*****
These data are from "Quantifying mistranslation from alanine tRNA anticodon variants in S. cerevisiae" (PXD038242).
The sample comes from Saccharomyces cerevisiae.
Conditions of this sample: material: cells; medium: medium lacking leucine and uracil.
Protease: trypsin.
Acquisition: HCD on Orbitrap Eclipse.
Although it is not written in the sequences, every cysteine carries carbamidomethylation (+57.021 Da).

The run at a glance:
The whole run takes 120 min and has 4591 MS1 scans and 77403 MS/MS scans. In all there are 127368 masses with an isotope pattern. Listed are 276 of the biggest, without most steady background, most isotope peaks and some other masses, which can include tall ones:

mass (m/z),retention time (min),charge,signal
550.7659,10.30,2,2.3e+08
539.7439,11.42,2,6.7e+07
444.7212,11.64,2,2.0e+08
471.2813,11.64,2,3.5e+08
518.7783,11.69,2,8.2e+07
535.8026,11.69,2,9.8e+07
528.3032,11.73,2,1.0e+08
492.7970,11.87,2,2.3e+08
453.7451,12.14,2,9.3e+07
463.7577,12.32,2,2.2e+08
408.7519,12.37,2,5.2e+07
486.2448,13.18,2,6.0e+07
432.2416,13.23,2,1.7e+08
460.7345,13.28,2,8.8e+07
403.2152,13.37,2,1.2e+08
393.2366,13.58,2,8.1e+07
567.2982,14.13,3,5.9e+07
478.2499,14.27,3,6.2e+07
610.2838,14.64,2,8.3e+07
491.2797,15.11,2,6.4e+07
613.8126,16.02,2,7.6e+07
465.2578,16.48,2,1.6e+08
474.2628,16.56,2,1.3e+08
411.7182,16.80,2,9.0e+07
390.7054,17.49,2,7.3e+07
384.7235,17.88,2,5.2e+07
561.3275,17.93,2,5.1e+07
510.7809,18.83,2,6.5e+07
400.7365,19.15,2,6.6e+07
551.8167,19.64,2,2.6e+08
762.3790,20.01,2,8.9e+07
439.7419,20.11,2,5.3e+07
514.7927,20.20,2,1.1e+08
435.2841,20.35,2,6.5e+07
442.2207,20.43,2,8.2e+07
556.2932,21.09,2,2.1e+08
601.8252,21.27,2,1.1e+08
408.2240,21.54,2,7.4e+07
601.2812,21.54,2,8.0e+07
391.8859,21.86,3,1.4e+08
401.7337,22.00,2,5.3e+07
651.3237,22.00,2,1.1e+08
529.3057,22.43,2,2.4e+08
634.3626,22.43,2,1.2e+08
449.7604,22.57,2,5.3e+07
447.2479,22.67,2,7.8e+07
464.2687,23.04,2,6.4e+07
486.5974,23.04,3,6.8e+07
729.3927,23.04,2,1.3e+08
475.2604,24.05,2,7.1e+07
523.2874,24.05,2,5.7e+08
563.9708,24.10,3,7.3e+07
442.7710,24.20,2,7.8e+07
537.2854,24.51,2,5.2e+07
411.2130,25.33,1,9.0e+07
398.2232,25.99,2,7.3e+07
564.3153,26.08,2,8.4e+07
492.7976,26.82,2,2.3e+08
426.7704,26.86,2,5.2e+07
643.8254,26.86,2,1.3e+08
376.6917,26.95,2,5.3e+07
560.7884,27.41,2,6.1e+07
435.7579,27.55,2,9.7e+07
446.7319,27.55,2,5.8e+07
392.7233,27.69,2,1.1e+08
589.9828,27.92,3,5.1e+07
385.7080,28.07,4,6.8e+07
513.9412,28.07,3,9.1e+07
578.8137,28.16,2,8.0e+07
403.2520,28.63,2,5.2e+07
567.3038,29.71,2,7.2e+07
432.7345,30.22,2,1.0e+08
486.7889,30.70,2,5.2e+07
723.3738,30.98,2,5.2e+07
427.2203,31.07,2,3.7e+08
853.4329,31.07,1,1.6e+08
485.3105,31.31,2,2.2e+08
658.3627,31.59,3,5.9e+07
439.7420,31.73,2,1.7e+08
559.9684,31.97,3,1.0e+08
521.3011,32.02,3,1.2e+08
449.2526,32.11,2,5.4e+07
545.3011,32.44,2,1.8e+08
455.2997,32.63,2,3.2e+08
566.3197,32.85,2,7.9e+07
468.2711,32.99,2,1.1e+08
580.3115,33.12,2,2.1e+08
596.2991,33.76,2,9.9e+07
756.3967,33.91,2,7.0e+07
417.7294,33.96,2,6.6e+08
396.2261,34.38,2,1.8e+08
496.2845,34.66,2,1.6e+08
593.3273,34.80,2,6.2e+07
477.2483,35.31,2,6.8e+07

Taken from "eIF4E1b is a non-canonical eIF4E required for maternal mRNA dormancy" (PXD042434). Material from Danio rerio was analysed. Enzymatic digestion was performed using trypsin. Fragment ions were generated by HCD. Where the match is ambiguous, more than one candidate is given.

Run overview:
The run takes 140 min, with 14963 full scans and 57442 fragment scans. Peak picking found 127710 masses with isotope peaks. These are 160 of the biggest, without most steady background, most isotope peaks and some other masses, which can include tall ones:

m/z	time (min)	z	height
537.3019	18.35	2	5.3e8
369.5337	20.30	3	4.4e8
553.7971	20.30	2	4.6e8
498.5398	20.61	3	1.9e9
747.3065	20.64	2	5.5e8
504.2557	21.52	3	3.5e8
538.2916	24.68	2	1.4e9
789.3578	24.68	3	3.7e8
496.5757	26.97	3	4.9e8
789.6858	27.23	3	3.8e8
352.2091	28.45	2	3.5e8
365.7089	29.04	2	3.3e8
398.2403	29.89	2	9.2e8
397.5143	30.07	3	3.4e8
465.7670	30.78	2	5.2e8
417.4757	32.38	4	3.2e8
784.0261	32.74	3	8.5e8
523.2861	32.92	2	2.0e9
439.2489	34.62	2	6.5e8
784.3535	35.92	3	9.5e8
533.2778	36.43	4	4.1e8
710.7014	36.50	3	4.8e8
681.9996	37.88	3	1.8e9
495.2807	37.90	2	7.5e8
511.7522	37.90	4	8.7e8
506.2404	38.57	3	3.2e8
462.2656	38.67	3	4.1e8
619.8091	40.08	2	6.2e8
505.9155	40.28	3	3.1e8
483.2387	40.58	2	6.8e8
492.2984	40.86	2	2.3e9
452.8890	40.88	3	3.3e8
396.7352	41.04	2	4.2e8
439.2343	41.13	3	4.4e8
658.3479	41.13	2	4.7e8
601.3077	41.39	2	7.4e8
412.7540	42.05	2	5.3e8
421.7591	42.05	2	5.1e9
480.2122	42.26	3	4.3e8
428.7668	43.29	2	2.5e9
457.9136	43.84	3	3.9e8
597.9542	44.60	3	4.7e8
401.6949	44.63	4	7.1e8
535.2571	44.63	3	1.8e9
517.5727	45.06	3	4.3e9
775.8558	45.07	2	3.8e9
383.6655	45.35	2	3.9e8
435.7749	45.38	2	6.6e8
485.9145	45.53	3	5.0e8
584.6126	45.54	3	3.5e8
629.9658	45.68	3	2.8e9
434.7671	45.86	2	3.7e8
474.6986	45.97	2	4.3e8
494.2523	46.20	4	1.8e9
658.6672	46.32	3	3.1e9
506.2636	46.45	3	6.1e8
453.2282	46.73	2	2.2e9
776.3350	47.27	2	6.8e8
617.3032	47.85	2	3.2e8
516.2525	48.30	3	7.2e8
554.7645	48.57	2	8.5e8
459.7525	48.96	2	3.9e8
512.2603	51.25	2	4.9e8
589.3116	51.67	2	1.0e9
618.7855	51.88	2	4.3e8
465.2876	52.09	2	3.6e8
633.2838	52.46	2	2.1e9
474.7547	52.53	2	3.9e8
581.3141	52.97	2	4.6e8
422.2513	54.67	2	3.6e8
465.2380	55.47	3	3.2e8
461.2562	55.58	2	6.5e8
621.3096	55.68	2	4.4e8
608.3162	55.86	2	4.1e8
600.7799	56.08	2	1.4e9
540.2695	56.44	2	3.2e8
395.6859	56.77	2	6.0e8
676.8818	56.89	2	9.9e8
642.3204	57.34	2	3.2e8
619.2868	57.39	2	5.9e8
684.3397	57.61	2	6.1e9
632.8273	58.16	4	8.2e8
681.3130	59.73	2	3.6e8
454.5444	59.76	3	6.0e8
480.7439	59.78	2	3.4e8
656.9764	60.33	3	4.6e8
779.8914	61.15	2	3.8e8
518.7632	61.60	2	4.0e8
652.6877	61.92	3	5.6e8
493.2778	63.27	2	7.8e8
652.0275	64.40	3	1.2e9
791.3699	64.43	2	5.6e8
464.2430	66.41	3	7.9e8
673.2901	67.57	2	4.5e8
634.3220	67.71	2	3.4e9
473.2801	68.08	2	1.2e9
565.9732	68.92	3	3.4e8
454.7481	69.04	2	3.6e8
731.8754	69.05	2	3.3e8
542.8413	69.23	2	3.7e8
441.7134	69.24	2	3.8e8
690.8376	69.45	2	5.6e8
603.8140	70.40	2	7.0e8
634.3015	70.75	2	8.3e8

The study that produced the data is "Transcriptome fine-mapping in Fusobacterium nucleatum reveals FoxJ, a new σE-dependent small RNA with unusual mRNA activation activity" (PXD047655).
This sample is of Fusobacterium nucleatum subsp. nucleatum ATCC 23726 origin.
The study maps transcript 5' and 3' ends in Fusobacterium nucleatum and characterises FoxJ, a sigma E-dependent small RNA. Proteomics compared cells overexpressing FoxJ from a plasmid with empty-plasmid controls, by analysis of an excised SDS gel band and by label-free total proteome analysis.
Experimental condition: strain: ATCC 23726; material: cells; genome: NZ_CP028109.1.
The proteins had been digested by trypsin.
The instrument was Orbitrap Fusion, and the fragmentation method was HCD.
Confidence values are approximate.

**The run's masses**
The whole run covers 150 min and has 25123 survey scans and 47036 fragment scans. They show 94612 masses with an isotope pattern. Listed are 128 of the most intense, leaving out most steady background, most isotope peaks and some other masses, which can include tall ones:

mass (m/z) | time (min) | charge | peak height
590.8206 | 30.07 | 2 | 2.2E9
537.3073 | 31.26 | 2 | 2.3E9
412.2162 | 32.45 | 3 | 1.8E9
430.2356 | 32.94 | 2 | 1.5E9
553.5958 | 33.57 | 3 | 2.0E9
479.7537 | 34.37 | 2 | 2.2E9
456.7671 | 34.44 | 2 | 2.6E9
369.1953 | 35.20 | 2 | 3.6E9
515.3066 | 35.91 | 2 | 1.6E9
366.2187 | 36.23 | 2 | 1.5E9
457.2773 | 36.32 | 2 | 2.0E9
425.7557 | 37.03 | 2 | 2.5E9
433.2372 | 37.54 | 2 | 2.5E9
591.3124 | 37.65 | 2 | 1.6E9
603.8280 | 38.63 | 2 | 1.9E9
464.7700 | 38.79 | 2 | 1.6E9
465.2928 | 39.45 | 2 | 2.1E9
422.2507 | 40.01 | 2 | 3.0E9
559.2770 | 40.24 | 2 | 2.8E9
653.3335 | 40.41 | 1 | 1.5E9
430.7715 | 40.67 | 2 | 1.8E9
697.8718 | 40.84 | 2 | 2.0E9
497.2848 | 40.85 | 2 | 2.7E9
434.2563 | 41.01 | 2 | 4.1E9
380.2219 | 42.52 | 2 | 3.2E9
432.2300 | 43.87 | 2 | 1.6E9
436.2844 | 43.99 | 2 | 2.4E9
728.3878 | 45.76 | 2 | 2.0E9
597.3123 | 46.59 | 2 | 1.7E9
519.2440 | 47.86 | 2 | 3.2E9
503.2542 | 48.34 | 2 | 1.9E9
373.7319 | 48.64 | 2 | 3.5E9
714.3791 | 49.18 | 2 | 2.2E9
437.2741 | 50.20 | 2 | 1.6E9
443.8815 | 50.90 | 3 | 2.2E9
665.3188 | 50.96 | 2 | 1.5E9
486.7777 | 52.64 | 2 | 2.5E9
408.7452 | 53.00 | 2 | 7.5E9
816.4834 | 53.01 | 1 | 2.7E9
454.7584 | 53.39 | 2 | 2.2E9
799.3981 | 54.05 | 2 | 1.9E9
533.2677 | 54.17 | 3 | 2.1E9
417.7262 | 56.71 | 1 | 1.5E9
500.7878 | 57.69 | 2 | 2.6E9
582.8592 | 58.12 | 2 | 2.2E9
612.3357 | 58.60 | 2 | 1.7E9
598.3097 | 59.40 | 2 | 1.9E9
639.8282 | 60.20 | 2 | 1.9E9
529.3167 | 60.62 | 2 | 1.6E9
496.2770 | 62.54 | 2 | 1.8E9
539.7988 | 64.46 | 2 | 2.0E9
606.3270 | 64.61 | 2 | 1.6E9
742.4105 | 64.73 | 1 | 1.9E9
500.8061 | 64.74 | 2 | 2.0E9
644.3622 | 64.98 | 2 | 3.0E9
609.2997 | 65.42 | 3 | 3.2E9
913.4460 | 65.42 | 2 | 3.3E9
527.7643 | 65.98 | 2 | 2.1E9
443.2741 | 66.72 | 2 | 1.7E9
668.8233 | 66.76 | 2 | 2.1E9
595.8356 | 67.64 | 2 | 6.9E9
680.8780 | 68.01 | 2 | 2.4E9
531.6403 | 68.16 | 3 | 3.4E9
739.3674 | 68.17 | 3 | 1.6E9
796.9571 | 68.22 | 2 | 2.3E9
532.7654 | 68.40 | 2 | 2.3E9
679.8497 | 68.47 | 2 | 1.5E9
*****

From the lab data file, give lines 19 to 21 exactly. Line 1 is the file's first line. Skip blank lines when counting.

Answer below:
463.7577,12.32,2,2.2e+08
408.7519,12.37,2,5.2e+07
486.2448,13.18,2,6.0e+07